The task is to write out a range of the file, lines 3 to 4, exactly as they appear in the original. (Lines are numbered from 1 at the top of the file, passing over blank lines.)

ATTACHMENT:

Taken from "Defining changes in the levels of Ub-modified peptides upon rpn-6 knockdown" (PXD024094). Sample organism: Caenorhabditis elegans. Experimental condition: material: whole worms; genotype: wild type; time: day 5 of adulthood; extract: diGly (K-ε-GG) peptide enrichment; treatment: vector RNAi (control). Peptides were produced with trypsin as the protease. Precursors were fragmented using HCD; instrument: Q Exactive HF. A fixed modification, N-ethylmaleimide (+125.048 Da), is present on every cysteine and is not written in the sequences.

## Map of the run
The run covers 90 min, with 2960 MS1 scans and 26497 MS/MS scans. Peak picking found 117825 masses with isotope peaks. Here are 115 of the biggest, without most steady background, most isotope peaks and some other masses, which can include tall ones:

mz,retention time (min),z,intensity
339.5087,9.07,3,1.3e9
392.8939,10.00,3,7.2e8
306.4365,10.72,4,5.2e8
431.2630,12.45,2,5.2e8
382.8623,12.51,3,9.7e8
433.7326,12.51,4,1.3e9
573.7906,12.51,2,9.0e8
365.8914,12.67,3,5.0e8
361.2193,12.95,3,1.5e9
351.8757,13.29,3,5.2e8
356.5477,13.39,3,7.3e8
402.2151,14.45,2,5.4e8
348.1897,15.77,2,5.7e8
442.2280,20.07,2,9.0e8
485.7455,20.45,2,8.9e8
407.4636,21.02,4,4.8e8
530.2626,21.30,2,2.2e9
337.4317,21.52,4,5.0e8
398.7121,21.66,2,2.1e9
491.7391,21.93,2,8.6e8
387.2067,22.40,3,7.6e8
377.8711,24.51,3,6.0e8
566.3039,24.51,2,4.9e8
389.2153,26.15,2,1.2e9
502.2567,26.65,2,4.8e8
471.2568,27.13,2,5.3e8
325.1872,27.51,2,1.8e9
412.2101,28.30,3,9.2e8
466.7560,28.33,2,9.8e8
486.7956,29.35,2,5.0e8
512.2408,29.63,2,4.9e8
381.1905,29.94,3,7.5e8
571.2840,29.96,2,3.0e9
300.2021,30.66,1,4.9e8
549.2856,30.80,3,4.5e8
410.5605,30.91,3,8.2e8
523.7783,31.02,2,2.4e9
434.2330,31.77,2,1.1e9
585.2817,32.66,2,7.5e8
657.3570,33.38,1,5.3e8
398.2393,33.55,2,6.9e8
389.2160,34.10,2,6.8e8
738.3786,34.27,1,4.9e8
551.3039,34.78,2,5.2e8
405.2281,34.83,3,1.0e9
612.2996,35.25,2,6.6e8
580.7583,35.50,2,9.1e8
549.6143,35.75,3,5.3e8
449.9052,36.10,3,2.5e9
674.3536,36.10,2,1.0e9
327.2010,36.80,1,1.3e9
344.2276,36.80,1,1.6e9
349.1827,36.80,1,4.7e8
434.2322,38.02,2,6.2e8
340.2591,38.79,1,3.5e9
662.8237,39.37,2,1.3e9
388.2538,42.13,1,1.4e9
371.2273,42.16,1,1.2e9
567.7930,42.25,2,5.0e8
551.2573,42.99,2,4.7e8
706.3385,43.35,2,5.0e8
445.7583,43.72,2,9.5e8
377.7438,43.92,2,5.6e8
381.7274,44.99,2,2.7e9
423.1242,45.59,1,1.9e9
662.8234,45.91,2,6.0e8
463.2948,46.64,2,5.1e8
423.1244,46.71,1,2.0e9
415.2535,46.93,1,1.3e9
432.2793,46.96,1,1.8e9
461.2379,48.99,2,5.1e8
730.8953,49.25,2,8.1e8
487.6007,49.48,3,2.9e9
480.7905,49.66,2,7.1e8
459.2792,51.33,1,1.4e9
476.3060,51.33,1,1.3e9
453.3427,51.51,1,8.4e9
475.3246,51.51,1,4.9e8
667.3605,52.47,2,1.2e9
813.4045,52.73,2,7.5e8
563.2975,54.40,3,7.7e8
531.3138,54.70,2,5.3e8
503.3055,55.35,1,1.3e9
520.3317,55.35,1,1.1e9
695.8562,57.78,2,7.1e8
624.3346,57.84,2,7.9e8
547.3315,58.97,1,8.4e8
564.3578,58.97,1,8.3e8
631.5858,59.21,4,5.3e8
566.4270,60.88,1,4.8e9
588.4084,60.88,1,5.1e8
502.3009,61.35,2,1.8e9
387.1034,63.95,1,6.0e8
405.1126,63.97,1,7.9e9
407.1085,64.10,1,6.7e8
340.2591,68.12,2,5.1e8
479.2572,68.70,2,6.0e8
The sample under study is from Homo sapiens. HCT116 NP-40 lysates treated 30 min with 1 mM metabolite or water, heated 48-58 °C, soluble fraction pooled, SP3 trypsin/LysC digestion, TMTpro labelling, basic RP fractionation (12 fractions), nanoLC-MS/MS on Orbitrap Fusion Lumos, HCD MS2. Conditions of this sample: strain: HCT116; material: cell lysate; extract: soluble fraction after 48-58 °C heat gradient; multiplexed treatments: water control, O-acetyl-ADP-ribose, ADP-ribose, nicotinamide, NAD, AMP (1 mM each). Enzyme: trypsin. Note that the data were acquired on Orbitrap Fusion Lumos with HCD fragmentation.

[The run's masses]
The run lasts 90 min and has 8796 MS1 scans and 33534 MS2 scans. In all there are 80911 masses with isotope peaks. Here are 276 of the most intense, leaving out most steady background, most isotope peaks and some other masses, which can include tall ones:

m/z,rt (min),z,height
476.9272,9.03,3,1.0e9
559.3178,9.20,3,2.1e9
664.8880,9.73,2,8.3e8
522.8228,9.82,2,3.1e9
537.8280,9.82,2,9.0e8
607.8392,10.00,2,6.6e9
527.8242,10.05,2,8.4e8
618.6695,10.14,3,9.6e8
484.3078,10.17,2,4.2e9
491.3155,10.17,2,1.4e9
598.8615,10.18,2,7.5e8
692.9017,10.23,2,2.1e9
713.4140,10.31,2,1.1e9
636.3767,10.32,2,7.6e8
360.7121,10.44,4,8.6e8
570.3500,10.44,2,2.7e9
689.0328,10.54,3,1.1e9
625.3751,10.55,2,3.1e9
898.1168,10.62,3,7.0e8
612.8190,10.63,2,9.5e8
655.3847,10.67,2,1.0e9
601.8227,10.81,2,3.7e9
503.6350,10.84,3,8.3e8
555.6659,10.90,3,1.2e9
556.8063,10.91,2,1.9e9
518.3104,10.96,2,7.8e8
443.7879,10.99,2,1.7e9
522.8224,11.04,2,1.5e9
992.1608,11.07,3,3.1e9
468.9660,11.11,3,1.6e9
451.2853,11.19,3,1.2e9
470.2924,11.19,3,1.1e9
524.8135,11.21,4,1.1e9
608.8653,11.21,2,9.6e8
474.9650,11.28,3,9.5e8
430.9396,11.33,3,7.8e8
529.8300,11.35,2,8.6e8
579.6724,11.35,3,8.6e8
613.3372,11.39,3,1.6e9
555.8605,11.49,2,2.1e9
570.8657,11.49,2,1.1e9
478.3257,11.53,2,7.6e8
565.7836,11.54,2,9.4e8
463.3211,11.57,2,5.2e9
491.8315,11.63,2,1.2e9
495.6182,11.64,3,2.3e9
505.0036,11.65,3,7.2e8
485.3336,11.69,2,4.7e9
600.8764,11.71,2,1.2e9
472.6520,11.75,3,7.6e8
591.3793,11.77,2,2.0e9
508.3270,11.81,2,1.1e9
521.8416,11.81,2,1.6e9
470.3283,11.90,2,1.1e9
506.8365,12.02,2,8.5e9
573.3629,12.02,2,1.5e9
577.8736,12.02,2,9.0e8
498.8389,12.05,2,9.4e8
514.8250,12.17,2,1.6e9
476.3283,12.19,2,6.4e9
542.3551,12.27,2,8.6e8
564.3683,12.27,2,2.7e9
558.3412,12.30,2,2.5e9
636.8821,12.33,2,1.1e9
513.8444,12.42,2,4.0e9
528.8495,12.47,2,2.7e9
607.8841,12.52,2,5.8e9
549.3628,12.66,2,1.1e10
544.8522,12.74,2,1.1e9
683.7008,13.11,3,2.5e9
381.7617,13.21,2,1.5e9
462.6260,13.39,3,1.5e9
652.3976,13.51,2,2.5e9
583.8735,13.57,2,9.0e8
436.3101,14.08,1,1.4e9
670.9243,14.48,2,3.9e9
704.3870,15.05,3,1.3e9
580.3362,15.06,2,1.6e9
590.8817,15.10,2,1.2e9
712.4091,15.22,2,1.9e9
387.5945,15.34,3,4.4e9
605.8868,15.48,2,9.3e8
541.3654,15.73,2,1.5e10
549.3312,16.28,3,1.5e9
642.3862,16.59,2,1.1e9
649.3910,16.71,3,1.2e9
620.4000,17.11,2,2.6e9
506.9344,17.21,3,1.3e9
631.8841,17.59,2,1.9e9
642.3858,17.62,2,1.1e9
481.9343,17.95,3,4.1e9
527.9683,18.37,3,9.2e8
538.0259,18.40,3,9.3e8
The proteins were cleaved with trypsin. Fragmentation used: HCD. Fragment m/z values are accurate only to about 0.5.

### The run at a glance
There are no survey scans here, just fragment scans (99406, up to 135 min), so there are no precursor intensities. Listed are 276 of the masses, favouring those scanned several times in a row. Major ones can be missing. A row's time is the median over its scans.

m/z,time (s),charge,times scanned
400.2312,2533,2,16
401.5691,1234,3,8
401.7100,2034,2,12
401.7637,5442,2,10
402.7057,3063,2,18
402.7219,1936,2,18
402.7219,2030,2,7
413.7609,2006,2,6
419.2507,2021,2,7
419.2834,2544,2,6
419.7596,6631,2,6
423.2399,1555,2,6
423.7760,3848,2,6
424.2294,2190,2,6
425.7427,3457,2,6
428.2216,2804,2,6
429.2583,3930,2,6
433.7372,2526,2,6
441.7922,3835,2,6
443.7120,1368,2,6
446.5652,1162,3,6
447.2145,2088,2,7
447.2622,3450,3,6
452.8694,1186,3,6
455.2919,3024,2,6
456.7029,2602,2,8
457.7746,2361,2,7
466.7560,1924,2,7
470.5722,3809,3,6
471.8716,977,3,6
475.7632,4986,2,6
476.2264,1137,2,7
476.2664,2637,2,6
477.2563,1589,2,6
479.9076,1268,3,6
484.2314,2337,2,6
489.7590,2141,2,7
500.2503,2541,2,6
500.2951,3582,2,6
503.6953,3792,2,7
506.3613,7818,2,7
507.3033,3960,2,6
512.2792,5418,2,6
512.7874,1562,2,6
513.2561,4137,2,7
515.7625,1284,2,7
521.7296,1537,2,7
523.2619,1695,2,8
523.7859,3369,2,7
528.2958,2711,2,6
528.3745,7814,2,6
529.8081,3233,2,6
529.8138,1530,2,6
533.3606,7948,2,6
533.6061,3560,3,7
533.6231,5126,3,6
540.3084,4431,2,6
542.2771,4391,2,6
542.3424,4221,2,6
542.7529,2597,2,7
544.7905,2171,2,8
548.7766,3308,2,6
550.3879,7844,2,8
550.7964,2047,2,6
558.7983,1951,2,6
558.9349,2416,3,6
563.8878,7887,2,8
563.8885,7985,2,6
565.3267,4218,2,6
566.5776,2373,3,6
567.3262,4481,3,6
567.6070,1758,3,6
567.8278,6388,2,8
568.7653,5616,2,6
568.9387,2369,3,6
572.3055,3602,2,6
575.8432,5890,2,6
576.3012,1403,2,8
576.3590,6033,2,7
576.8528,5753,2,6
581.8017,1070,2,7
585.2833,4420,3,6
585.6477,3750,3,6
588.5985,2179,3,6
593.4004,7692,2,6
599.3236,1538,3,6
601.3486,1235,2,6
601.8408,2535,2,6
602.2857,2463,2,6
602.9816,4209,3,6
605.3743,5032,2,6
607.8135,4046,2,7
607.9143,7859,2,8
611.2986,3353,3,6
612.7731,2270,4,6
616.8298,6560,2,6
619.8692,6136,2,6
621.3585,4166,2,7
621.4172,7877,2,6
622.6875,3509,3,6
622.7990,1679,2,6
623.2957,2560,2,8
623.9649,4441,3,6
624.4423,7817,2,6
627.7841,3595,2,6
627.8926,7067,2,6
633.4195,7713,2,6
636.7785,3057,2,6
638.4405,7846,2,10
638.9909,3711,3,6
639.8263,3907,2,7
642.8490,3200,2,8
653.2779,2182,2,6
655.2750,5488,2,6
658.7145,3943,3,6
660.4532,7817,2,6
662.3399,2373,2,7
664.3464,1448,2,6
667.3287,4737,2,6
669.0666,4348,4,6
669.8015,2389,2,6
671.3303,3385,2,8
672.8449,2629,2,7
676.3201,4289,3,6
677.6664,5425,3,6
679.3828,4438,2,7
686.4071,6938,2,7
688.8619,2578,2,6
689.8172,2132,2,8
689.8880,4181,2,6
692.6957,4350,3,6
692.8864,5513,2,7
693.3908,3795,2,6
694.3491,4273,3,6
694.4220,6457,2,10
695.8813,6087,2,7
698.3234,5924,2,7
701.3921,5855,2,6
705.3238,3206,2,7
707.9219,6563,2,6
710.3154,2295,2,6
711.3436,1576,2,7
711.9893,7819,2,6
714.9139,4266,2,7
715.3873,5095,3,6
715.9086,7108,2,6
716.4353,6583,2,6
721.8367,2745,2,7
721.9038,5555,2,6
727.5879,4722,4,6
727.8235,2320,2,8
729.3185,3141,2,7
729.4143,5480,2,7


The run covers 90 min, with 2960 MS1 scans and 26497 MS/MS scans. Peak picking found 117825 masses with isotope peaks. Here are 115 of the biggest, without most steady background, most isotope peaks and some other masses, which can include tall ones:

mz,retention time (min),z,intensity